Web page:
In 2009. Jeremy Lightsmith and Jim Benson were sitting in Caffe Appassionato in Seattle. Jeremy said, “Hey, there are a lot of people in Seattle who are into Lean ideas. We should start a professional association of some type so we could explore them.”

Jim had two immediate reactions to this.

  1. That’s a great idea.
  2. Man, that makes my skin crawl.

Jim didn’t want to subject Jeremy or him (or anyone else) to finding space, having steering committee meetings, getting pizza, booking speakers, and then begging people to come. There were so many other groups in Seattle. They’d be lost in the shuffle.

But it was a good idea.

So Jim said, “That sounds great, but we shouldn’t do that. Let’s just have a meetup.” And he talked about how he didn’t want to do all those things.

They talked for a bit more about a meetup and Jim realized that Meetups were just as bad. Where professional groups were too structured, meetups had no structure at all.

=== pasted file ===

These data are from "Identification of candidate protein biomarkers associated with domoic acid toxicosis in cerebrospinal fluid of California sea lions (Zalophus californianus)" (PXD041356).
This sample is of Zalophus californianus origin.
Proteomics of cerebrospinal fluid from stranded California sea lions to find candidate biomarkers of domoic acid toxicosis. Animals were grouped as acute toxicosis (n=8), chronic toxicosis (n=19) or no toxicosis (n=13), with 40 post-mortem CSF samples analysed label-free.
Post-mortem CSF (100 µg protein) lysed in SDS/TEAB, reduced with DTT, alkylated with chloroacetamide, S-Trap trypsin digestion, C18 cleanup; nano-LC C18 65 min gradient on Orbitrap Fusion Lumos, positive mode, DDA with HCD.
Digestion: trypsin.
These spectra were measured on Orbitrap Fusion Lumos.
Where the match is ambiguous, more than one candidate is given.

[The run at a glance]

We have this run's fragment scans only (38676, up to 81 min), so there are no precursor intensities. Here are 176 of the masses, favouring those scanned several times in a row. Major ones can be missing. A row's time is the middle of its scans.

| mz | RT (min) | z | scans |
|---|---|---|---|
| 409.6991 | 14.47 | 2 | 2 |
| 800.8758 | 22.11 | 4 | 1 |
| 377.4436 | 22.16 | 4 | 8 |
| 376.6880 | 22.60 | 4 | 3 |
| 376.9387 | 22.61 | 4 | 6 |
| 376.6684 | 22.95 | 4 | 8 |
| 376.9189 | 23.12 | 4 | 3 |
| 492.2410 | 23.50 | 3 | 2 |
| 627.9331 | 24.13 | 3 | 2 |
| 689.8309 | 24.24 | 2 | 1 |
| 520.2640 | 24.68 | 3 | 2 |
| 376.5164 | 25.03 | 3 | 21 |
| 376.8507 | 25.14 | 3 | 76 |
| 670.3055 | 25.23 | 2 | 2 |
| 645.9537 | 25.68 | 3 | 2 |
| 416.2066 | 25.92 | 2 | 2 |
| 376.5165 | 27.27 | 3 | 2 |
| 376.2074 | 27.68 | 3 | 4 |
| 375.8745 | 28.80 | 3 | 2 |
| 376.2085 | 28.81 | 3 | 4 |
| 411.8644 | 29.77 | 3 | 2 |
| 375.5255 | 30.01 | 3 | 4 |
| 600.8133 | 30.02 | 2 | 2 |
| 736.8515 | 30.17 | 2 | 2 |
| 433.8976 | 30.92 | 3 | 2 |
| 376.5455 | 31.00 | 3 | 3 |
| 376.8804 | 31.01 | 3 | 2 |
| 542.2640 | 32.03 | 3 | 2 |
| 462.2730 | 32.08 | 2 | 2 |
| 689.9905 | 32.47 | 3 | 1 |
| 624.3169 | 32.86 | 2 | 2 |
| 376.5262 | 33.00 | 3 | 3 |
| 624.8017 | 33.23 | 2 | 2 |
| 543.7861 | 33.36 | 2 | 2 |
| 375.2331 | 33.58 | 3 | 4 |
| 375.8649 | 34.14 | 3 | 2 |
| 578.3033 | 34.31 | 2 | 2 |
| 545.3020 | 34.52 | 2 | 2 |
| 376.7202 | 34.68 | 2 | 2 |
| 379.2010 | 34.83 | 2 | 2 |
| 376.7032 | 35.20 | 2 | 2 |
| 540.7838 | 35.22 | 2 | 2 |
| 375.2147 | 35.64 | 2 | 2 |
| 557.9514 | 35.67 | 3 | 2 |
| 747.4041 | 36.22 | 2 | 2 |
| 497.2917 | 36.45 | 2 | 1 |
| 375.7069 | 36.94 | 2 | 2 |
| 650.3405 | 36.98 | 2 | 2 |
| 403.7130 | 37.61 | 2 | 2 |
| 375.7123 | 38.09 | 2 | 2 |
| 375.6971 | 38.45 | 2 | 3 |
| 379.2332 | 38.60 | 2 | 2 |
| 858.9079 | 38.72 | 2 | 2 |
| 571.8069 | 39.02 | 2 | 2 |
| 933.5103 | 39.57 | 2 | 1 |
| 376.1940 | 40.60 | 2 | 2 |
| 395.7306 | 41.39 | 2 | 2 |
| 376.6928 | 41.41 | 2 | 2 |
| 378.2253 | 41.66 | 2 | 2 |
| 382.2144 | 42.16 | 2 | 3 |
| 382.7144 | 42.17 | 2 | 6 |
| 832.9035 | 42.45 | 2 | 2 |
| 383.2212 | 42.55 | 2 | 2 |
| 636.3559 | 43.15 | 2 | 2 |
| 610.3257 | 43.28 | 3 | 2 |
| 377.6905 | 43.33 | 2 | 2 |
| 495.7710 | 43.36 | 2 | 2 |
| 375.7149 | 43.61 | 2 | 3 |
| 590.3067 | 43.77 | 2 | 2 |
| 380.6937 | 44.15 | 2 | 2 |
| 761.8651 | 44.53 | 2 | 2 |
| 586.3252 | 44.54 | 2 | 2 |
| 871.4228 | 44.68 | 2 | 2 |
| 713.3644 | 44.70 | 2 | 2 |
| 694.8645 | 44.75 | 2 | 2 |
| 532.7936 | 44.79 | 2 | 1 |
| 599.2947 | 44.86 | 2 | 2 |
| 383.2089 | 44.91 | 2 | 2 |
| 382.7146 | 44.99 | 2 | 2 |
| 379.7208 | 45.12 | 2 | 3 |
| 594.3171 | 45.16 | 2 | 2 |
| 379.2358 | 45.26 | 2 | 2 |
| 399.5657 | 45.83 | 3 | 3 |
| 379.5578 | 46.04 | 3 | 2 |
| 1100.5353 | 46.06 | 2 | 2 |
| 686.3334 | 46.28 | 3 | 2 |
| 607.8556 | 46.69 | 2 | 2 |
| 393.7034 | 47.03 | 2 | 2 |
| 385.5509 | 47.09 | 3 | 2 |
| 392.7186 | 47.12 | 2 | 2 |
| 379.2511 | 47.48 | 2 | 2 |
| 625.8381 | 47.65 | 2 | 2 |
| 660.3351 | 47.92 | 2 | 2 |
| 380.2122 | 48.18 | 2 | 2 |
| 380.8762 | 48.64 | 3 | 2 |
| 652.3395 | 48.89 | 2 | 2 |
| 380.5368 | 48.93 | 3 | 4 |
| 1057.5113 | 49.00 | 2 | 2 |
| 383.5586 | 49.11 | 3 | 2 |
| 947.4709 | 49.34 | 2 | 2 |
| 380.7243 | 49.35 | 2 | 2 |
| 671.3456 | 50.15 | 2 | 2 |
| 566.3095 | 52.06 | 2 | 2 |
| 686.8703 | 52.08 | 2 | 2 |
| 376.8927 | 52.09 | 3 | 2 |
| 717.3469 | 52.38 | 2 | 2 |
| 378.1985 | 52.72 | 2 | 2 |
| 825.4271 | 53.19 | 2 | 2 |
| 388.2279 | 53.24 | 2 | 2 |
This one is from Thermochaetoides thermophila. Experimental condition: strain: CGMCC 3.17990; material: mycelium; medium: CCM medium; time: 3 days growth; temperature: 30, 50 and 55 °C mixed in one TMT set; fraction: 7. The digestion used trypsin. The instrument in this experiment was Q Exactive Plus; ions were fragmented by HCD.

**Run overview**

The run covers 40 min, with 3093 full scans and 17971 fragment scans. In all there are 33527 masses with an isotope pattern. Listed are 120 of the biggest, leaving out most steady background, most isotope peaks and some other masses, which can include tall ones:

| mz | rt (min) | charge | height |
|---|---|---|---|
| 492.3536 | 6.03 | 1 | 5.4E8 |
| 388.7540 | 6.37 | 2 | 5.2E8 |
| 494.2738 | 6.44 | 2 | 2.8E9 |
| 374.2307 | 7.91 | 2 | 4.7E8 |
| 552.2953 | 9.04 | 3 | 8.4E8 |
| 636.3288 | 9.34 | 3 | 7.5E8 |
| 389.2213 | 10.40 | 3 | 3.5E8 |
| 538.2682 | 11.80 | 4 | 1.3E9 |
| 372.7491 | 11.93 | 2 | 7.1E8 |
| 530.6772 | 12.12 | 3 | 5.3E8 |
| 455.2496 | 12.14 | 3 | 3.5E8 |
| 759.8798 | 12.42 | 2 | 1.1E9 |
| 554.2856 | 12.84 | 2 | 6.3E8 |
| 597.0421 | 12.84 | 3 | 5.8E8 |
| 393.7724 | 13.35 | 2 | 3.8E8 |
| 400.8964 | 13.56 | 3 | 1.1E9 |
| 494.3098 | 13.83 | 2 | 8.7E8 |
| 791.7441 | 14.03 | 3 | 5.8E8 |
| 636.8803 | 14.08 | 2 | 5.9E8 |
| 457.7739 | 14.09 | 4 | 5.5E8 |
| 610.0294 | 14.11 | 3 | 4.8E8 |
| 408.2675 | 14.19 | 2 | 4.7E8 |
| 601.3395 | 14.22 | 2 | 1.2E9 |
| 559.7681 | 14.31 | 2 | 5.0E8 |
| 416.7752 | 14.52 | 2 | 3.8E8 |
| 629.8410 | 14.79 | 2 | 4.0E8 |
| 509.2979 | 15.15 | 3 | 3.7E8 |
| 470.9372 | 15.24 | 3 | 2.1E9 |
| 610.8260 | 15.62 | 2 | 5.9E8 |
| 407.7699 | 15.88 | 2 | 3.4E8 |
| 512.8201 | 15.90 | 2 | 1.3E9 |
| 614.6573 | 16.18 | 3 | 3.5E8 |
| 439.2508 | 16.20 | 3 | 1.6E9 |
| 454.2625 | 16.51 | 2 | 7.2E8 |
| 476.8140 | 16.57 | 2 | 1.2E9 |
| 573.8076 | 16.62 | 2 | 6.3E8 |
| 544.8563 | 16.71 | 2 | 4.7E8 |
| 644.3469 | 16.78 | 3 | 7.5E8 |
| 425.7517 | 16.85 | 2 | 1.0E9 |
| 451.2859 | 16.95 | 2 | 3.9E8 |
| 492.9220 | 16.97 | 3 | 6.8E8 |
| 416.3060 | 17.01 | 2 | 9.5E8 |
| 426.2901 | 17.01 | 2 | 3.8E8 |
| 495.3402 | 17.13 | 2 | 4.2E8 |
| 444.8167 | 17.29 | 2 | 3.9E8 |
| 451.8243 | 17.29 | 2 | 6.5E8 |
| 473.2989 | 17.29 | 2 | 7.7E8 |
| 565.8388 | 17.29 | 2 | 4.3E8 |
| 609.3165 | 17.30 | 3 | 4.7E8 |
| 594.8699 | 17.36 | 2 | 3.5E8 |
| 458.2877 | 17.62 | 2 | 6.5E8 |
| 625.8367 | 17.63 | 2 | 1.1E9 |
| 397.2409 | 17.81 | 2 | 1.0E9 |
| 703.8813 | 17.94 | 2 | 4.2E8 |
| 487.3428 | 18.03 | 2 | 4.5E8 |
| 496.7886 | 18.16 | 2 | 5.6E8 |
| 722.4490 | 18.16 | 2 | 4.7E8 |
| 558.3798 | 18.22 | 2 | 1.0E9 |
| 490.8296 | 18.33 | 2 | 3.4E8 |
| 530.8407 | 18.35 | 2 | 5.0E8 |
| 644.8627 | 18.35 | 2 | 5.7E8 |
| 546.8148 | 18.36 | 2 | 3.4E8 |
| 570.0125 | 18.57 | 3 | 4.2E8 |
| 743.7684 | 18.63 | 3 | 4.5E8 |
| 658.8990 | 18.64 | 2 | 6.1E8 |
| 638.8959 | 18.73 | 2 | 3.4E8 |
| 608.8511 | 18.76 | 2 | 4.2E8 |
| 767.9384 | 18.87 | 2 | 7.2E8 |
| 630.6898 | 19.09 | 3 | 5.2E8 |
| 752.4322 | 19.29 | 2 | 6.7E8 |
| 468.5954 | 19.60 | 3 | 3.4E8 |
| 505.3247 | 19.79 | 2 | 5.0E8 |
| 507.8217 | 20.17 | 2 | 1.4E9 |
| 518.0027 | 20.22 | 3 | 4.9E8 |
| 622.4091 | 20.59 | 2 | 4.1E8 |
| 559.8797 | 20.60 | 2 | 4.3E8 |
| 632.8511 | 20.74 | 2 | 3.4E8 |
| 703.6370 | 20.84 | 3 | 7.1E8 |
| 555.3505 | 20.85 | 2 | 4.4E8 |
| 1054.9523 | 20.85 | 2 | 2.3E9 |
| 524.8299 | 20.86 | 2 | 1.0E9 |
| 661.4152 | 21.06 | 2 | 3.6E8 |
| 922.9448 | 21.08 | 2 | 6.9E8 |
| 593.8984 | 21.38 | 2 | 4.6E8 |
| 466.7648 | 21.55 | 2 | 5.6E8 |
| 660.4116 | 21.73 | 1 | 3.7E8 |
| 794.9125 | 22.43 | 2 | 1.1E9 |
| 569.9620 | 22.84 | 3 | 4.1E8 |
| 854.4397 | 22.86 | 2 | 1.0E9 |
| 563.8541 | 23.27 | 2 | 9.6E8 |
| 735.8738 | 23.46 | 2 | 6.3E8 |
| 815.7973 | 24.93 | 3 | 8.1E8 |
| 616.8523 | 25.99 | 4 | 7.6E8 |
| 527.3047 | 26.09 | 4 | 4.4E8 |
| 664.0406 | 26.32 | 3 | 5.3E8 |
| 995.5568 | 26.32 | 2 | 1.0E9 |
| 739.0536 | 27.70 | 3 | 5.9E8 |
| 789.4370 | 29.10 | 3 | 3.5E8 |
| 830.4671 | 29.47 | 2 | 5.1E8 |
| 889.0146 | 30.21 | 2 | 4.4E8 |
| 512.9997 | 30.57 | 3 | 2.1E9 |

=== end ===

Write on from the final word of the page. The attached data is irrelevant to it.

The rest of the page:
He suggested, because he and Tonianne DeMaria Barry were in the middle of writing the Personal Kanban book and it was about all he could think of then, that they put a Personal Kanban down on the table and have one, directed conversation.

Jeremy was all over that and in literally minutes they created the format for open Lean Coffee. Jim and Jeremy put out a simple Twitter call and had a small gathering of about 18 people the first day.

Simply put, we were shocked by what happened next.  Not only did the group love the format, but they all immediately went back to work and started using it. It was instantly viral.

Today, there are over 130 local Lean Coffees and the tool is used in companies from startups, to Fortune 10 companies, to world governments.

The technique has become the bedrock of our Kaizen Camps which we do as public or private corporate events.


Jim BensonThe Lean Coffee Story